Accessibility links

Schwarzenegger Presents Plan to Shrink California Deficit - 2003-11-18


California's new governor, Arnold Schwarzenegger, has offered a plan to deal with the state's gaping deficit. He took his case to the people in his first full day on the job.

Governor Schwarzenegger says California's fiscal crisis results from "reckless overspending." He has convened a special legislative session this week, and is asking legislators to place three referendum items on the ballot next March. The measures would allow the voters to decide the issues directly.

The first would cut the cost of workers' compensation insurance, which business groups say is driving some companies from the state. Mr. Schwarzenegger says his proposed changes would save $11 billion.

He will also ask voters to approve a state-issued bond of up to $15 billion. The California government must repay the funds, but in the short term, they would help meet a projected deficit that now approaches $18 billion.

Finally, he will ask voters to approve a limit on state spending.

"This is to prevent future financial disasters, and will never again allow politicians to recklessly overspend," he said.

The new governor promises at least $2 billion in spending cuts, but he says he will decide which services should be reduced in consultation with state legislators.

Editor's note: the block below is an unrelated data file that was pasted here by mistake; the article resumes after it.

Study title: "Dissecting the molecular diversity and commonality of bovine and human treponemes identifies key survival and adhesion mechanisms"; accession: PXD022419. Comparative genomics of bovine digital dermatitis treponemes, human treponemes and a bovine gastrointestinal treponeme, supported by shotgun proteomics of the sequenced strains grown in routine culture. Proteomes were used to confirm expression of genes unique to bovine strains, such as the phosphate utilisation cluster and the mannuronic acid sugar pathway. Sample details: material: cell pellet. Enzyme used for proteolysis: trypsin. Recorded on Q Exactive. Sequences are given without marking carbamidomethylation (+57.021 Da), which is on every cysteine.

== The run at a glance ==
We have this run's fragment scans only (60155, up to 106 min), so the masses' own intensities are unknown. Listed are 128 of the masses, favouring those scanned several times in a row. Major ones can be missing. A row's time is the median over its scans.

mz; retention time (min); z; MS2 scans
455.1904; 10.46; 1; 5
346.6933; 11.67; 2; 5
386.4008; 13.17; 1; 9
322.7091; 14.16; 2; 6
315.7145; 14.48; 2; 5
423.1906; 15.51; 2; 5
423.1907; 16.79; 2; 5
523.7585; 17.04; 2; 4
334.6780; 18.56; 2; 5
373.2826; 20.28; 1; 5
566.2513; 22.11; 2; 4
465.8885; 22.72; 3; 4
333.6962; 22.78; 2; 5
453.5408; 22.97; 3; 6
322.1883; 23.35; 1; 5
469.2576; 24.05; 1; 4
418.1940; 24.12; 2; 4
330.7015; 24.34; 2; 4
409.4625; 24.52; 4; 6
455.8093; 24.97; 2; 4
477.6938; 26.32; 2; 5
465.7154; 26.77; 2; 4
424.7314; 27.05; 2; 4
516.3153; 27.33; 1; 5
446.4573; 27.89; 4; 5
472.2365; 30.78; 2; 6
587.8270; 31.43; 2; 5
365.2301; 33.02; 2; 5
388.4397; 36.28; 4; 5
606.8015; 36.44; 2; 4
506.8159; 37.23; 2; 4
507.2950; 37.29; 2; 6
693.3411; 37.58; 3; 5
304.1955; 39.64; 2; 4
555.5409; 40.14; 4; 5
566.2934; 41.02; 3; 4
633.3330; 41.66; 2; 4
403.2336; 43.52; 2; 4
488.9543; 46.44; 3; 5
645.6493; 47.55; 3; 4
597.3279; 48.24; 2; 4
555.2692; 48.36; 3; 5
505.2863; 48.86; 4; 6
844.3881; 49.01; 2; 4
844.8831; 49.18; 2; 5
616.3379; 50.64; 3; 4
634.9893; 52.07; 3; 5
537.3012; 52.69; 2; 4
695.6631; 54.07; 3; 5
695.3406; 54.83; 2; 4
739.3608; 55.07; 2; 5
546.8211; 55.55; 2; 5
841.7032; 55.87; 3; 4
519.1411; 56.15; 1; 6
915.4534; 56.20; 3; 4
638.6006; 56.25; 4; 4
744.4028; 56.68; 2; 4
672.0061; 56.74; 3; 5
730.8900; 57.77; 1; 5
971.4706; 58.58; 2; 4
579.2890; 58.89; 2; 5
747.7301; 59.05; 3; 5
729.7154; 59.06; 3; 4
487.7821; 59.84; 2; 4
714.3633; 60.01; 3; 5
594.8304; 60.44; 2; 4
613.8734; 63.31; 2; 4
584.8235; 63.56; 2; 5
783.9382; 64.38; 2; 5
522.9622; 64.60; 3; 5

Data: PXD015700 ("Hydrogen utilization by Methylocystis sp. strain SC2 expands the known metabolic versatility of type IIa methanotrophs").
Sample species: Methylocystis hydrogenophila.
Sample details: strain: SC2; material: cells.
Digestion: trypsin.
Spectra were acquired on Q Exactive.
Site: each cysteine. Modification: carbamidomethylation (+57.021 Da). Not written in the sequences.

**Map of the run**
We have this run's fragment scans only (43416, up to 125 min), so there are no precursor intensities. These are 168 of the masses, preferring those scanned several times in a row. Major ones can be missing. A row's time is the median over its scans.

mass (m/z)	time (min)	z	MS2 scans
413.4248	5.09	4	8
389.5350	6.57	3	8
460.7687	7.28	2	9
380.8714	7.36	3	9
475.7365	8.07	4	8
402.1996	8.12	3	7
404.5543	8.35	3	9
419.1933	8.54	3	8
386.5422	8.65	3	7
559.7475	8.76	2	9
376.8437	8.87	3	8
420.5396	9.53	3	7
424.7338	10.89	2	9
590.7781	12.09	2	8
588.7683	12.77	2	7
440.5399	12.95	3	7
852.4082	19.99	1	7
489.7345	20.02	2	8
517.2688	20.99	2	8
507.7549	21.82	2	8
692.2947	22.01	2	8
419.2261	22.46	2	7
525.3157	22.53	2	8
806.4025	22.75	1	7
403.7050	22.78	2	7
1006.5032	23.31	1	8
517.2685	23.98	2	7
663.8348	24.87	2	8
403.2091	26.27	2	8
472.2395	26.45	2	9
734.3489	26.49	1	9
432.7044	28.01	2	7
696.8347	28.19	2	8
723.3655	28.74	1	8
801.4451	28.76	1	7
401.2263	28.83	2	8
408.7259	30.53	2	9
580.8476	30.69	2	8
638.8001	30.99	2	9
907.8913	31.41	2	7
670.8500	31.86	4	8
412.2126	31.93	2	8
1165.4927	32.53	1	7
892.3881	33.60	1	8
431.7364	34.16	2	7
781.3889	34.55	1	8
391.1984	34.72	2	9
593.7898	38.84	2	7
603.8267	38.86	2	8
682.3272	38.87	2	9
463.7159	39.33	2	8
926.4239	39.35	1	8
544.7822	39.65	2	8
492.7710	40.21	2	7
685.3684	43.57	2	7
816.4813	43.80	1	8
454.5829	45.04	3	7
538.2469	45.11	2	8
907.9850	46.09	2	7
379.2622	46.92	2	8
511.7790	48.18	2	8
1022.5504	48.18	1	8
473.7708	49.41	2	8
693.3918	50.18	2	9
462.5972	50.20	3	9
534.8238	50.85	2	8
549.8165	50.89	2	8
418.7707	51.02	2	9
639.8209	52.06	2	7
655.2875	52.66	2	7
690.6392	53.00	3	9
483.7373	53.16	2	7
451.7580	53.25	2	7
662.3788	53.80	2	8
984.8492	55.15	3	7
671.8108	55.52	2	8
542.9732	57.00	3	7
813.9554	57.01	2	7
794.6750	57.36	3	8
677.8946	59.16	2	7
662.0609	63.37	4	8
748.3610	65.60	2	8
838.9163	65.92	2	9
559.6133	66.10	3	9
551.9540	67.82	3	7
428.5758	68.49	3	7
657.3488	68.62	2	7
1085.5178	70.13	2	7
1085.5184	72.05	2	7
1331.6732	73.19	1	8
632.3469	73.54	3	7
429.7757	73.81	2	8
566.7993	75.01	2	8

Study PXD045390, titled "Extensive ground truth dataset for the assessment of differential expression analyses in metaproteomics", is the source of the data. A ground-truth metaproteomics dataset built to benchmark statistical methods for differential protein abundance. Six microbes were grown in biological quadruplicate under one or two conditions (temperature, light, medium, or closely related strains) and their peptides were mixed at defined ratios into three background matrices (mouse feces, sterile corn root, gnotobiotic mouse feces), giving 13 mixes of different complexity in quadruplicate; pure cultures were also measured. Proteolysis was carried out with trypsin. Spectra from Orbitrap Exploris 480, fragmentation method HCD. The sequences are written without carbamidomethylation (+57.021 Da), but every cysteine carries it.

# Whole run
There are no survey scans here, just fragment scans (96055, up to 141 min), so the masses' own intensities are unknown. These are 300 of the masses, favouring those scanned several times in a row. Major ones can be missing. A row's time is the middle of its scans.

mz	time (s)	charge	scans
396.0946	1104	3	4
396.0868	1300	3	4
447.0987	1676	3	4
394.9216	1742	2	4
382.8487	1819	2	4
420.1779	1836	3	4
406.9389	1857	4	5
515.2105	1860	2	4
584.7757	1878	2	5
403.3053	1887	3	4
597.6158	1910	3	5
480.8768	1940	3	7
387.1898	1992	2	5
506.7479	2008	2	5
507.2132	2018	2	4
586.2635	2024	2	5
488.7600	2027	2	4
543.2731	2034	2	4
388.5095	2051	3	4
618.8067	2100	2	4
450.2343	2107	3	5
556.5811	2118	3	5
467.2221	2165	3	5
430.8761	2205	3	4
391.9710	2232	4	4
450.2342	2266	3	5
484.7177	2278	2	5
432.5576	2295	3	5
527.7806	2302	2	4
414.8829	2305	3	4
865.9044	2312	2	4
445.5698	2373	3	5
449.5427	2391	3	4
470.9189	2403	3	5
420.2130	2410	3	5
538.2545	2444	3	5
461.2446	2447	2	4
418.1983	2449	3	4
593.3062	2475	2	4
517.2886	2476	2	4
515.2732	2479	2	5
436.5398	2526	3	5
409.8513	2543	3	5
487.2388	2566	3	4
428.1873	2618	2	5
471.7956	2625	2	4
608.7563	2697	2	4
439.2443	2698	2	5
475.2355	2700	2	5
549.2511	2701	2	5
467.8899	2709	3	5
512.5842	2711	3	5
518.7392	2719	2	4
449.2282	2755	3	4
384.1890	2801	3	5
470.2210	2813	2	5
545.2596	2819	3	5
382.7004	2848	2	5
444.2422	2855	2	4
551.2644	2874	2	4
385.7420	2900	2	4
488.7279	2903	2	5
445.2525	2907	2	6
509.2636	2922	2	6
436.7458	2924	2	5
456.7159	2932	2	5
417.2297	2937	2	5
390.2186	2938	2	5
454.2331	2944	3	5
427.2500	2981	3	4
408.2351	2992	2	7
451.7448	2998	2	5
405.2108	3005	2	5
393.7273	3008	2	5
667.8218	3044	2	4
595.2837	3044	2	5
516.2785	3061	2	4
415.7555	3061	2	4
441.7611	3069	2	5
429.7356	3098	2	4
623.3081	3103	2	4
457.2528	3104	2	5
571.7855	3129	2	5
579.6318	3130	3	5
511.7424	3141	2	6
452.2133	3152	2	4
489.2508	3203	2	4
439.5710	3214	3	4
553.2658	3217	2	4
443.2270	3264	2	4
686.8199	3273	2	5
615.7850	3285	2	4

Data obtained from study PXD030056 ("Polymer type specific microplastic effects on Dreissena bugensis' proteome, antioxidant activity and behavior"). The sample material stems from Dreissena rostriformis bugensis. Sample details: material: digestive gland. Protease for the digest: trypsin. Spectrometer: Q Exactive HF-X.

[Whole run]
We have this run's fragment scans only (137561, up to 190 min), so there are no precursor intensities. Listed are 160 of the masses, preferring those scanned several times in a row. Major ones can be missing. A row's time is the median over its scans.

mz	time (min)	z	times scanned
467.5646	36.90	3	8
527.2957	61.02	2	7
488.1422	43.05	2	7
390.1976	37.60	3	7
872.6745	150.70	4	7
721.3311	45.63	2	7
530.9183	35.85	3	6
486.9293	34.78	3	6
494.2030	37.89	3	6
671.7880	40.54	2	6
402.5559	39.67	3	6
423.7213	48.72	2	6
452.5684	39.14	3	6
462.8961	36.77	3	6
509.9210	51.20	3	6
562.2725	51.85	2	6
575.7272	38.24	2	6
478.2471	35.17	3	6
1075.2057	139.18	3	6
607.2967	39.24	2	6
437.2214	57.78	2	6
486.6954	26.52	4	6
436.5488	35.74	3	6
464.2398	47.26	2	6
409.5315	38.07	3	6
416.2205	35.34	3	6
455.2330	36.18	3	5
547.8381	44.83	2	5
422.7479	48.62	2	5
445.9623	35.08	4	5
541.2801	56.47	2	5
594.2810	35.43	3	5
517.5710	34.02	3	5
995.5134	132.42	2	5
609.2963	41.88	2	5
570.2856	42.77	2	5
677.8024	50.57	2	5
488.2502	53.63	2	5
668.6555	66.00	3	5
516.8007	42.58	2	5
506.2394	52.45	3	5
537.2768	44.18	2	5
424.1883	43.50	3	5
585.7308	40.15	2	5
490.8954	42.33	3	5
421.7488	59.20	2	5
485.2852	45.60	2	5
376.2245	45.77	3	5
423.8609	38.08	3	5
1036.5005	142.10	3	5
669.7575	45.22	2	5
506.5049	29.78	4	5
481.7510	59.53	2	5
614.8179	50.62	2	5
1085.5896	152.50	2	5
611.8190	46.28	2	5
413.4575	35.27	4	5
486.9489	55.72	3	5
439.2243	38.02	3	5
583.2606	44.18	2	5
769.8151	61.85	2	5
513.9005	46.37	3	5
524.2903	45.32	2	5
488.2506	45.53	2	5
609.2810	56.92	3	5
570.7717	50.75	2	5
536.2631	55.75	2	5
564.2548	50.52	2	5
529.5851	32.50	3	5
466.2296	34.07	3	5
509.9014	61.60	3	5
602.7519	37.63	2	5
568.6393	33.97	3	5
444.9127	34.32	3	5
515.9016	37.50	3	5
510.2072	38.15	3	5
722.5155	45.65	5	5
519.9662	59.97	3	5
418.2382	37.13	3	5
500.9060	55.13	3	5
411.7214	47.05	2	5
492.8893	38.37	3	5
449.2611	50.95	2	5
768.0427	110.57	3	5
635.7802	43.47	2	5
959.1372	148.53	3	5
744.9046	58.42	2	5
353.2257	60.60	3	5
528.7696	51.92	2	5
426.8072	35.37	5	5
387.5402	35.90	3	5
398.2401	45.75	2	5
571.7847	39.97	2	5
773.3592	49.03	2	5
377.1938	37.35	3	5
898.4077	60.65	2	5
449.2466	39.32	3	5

In his first official act Monday, Mr. Schwarzenegger reversed an unpopular hike in the annual registration fee for cars. Democrats opposed his move, asking where he will find the four billion dollars in revenue that the tax hike would have raised. The funds had been earmarked for police and fire protection.

He says those essential services will not be reduced, and neither will education. The new Republican governor says he will work with Democrats in the search for solutions.

"I visited all the Democratic leaders in the capital, and they all said to me, Arnold, we're going to work with you. We want you to succeed. We want all of us to succeed," he said. "Because I think the legislators know very clearly what the people want in California. They want to be rid of politics as usual."

Mr. Schwarzenegger's popular films have made him a multimillionaire, and he says he will not take a salary, saving the state $175,000 a year.

He also told the assembled journalists that he plans to meet with them often, to communicate his message through them to the voters.

XS
SM
MD
LG